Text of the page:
That is why I don’t bother with alternative investments. I just want my finances simple enough so that my family can manage it and so that I actually want to look at it.

At this point there is no discernible way that I can make our finances better. But there are plenty of ways to mess things up.

The only thing left to do is to keep up to date with any big changes that could impact our finances. Just make sure that we’re on the right track so that we can continue to do nothing.

I look forward to that.

March 2021 Financial Update

“Don’t tell me what you think, tell me what you have in your portfolio.”

― Nassim Nicholas Taleb, Skin in the Game: Hidden Asymmetries in Daily Life

My Investment Philosophy

  • Diversify – investments and taxes.
  • Do nothing – automate.
  • Develop margin of safety – allow assets to compound.

Networth% – March 2021

Equities (80%VGRO, Brk.B)

36%

Fixed Income (20%VGRO, VAB, Cash)

27%

Personal Residence

25%

Extra Unit

7%

Commercial Unit

6%

Other

0.6%

Our Portfolio

I treat all accounts as one portfolio.

Portfolio Accounts% – March 2021

Account

Ticker

Asset

Portfolio %

Corporate

BRK.B

Berkshire Hathaway

4.5

Corporate

VGRO

80/20 Asset Allocation ETF

59

RRSP1

VAB

Aggregate Bond

2.3

RRSP1

VGRO

80/20 Asset Allocation ETF

1.6

RRSP2

VAB

Aggregate Bond

3.9

TFSA1

VGRO

80/20 Asset Allocation ETF

1.5

TFSA2

VGRO

80/20 Asset Allocation ETF

1.4

Taxable

VGRO

80/20 Asset Allocation ETF

2.2

GIC

5

Cash

19

Portfolio Holdings% – March 2021

VGRO

80/20 Asset Allocation ETF

66%

Cash + GIC

Fixed Income

24%

VAB

Aggregate Bond

6%

Brk.B

Berkshire Hathaway

4%

Asset Allocation

57.0%

Mailbox Money- March 2021

“Life is really simple, but men insist on making it complicated.” Confucius (BC 551-BC 479) Chinese philosopher.

My investment philosophy is simple.

I have zero alpha.

I want “know nothing, do nothing” mailbox money.

Mailbox Money

March 2021

Asset

Ticker

$$$

% Total

Aggregate Bond

VAB

748

79%

Interest

199

21%

March 2021 Total

947

Mailbox Money

$$$

2021 YTD

24,600

12 Month Trailing

105,585

2020

125,388

Kids’ Portfolios – March 2021

4% SWR / year

Son, VEQT + VGRO

9,653

Daughter, VEQT

1,089

VEQT = Vanguard All-Equity ETF Portfolio

March 2021

It takes more discipline to maintain simplicity. There is so much noise out there. There are many ways to invest. Thankfully I am disciplined by nature. I care about keeping things streamlined much more than I care about getting outsized returns.

I want a simple process that is timeless. And it is not about sticking ones’ head in the sand. I am well aware of the other investing options. But I also know what it is that I am seeking.

The hardest thing to do in life is to do nothing.

Interesting isn’t it? Everyone has been taught that one needs to be hardcore, busy and productive. Bah! Not true.

The best results I have ever had was when I did nothing. Or the bare minimum.

I quit Twitter this month. I realized that I am not really social enough for social media. Plus I thought it would encourage me to write daily. It didn’t. I think I can maintain monthly updates. Otherwise there isn’t much else to say.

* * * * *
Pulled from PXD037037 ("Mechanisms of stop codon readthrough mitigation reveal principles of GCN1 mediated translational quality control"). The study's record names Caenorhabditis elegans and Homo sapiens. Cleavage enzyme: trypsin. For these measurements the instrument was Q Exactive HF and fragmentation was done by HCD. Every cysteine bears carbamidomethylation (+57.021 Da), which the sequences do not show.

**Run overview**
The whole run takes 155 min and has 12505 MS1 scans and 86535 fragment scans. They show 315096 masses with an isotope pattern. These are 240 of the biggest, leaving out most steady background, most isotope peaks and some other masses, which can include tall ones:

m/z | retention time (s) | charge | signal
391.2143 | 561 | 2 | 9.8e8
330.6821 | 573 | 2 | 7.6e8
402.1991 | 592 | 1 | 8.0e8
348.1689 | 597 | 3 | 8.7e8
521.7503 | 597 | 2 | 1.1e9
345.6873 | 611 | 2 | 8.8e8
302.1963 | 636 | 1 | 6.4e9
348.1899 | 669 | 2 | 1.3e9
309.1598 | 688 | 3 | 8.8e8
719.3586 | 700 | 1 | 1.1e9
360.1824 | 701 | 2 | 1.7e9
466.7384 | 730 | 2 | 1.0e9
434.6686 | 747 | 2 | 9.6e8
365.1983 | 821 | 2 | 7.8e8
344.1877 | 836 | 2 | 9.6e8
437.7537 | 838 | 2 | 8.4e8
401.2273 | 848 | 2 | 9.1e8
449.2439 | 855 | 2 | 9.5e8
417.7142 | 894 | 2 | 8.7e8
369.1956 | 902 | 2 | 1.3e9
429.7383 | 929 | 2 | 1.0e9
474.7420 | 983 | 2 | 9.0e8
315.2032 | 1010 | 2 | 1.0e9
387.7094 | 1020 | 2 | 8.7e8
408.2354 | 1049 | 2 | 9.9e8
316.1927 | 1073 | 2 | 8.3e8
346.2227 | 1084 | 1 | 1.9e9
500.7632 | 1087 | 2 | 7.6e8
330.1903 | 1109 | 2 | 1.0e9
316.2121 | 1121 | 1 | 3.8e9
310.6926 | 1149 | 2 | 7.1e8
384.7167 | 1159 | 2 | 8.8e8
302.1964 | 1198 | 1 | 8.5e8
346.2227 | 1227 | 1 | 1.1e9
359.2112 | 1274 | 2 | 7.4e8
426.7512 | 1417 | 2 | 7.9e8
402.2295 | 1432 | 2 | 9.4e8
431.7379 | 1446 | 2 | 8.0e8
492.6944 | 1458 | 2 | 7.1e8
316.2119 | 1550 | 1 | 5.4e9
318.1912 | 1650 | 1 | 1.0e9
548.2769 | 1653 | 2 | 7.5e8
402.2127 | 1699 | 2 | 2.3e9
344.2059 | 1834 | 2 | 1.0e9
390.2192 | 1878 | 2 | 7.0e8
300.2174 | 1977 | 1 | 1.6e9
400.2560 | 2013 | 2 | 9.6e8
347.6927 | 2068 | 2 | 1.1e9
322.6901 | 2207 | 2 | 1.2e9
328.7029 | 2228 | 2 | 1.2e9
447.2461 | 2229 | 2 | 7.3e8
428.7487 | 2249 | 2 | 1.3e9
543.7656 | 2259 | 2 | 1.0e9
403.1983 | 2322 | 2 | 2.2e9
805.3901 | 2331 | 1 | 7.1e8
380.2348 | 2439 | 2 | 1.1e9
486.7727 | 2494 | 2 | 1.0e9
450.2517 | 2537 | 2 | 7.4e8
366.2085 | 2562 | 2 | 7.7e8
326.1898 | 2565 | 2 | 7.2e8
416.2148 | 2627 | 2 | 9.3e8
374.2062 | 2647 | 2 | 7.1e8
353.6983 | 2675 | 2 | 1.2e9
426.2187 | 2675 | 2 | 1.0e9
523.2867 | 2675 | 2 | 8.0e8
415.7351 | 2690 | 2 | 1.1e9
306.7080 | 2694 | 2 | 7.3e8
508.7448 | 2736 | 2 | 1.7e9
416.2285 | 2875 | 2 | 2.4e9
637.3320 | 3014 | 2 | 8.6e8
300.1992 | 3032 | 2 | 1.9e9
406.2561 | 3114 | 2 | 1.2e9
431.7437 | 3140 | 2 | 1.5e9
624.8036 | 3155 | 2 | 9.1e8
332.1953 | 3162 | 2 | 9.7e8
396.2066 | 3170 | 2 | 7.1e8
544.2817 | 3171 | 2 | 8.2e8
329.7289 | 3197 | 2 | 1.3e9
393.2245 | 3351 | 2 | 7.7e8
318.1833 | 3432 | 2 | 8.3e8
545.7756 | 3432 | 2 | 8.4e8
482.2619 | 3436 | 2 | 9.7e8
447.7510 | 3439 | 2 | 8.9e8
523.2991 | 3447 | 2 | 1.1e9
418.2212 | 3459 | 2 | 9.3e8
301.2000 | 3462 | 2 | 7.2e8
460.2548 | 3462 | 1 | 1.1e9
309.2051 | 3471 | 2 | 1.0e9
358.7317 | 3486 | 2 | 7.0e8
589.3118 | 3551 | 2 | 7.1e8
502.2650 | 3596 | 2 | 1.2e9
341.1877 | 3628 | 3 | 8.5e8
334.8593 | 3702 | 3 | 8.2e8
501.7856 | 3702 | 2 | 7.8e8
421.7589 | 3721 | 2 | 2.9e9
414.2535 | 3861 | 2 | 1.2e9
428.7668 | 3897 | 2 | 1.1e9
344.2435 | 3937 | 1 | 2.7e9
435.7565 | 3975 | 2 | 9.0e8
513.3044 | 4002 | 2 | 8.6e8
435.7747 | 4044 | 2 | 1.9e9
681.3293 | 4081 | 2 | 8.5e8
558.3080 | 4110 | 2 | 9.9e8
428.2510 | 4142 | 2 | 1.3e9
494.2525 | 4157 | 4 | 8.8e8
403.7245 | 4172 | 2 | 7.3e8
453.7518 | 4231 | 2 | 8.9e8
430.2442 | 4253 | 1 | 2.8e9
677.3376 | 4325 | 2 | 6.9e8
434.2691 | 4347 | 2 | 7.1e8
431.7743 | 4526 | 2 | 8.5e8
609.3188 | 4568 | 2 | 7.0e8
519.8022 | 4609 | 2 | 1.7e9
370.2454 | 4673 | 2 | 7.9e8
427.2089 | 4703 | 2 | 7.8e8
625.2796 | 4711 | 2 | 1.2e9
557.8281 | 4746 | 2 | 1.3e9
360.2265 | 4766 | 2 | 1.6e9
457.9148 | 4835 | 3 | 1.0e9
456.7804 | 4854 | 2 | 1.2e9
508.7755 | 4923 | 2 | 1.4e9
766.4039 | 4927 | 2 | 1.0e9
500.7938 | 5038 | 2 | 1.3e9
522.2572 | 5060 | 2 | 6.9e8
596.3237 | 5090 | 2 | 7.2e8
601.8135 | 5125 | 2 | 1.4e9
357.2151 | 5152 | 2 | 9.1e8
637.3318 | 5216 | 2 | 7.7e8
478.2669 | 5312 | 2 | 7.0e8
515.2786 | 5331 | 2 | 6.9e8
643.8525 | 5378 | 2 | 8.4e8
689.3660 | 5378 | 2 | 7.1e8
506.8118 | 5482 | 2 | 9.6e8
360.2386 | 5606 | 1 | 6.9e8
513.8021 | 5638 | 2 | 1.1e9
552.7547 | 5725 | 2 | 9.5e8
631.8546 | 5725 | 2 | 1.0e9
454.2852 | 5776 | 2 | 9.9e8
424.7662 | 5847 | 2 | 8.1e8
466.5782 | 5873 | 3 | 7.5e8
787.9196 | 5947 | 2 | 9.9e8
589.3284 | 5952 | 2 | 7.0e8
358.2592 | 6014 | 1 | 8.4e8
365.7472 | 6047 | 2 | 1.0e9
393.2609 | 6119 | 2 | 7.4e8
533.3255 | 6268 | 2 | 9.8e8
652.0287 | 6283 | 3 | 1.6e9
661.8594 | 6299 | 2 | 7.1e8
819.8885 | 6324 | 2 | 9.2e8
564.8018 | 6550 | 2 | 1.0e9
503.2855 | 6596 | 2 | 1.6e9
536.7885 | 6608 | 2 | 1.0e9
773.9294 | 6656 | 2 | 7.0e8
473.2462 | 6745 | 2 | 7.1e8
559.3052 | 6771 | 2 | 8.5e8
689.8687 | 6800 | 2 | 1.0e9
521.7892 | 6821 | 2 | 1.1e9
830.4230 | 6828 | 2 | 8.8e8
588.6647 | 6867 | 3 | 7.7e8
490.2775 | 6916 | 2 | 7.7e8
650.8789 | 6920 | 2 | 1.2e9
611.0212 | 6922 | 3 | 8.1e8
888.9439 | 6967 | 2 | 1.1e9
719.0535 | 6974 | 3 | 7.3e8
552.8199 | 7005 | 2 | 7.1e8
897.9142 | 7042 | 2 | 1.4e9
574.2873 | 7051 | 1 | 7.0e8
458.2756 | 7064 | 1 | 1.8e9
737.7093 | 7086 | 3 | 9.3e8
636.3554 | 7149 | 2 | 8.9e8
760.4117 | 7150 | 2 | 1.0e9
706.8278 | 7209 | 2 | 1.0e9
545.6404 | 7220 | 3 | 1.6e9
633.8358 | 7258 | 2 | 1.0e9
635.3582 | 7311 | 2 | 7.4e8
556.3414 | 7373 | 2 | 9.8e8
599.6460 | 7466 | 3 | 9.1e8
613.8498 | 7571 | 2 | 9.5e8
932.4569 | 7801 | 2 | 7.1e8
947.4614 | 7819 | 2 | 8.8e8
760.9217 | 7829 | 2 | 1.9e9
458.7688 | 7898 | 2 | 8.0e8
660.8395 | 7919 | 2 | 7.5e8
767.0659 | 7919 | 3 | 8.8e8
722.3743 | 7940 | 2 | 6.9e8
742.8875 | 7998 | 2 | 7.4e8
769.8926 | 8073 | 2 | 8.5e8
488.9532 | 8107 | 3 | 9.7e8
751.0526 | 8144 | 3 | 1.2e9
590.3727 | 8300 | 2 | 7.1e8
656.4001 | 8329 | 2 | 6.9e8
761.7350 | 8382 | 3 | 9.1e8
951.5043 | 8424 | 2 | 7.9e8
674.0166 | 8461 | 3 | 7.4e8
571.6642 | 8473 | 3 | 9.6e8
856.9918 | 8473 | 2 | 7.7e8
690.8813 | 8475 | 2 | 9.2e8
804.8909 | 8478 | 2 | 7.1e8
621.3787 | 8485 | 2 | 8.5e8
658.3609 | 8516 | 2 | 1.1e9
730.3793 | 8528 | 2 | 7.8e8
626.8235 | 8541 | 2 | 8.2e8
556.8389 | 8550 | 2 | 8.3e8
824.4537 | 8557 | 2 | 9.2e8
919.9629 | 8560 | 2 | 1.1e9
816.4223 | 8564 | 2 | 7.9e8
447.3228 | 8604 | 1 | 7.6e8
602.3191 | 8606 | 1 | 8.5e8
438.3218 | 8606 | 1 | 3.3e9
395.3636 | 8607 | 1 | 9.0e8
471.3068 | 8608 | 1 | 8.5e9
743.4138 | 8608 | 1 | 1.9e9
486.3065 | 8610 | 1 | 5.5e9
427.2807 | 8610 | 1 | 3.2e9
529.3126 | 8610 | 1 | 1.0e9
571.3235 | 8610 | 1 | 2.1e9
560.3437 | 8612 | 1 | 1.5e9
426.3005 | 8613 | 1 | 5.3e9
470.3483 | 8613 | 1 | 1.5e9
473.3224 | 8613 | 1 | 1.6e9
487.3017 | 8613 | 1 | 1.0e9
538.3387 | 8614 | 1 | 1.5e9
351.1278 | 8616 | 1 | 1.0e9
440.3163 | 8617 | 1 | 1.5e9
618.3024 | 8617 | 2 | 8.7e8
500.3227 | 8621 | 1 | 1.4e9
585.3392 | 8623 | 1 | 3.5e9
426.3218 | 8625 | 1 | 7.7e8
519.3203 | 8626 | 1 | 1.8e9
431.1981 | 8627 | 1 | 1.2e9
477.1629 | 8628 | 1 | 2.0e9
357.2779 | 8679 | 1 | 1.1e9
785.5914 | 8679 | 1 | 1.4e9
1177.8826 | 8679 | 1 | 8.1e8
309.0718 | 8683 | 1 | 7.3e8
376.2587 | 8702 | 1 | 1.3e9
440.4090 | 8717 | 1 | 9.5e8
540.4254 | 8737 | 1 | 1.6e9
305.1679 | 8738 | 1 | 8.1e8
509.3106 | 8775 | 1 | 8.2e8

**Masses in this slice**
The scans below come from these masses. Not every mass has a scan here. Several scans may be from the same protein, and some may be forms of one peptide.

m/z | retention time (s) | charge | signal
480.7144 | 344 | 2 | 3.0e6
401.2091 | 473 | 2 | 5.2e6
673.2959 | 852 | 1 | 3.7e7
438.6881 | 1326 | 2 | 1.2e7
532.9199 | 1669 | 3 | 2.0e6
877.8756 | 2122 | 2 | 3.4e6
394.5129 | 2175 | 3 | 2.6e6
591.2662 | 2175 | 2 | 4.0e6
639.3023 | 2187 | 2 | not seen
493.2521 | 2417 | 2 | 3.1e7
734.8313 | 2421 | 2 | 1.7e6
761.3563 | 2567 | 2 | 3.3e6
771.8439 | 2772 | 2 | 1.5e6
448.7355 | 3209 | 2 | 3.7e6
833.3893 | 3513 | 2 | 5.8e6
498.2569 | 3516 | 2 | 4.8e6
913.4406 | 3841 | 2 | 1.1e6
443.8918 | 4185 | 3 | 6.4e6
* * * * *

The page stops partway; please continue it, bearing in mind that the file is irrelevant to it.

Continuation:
I am mildly obsessed with making our financial life as simple as possible. I am convinced further complexity will not garner better results.

There is not much new in personal finance. Live below your means, save the extra and keep doing this over and over. I would say invest but admittedly we barely invested and we still reached financial independence.

The best parts of my life reside outside the financial system. Good health, good relationships, hobbies like reading and walking.

My son made a change in his taxable account recently. He switched from VEQT to VGRO. He did not want to deal with rebalancing so he chose to maintain his taxable account with VGRO. He could likely keep this holding his entire investing life. How cool is that?

It is tiring to read about people who question why others would leave their careers even after reaching FI.

Hey, if you love your job so much, stay then. Everyone has different issues so it is very hard to get solid advice. And stop casting around the internet looking for validation!

Reaching FI does not mean one has to change anything if they don’t want to. Plus careers can be fluid. It’s just work. You can always change things up. Folks get so caught up with the perfect decision. There likely isn’t one.

People are often seeking validation for whatever they do. I make my changes privately and tell no one.

I recently had a discussion with a financial advisor. He kept trying to state that one must never DIY a corporate portfolio. Why not? I just own VGRO. I didn’t bother telling him that. No wonder most folks don’t want to manage their own finances. So much fear mongering.

But it’s the usual recommendations. You need to buy more whole life insurance. But maybe we can just work less! I am tired of financial helpers who keep trying to increase complexity. We are not that wealthy and I am okay with paying some taxes.

So for now. I will leave everything as is.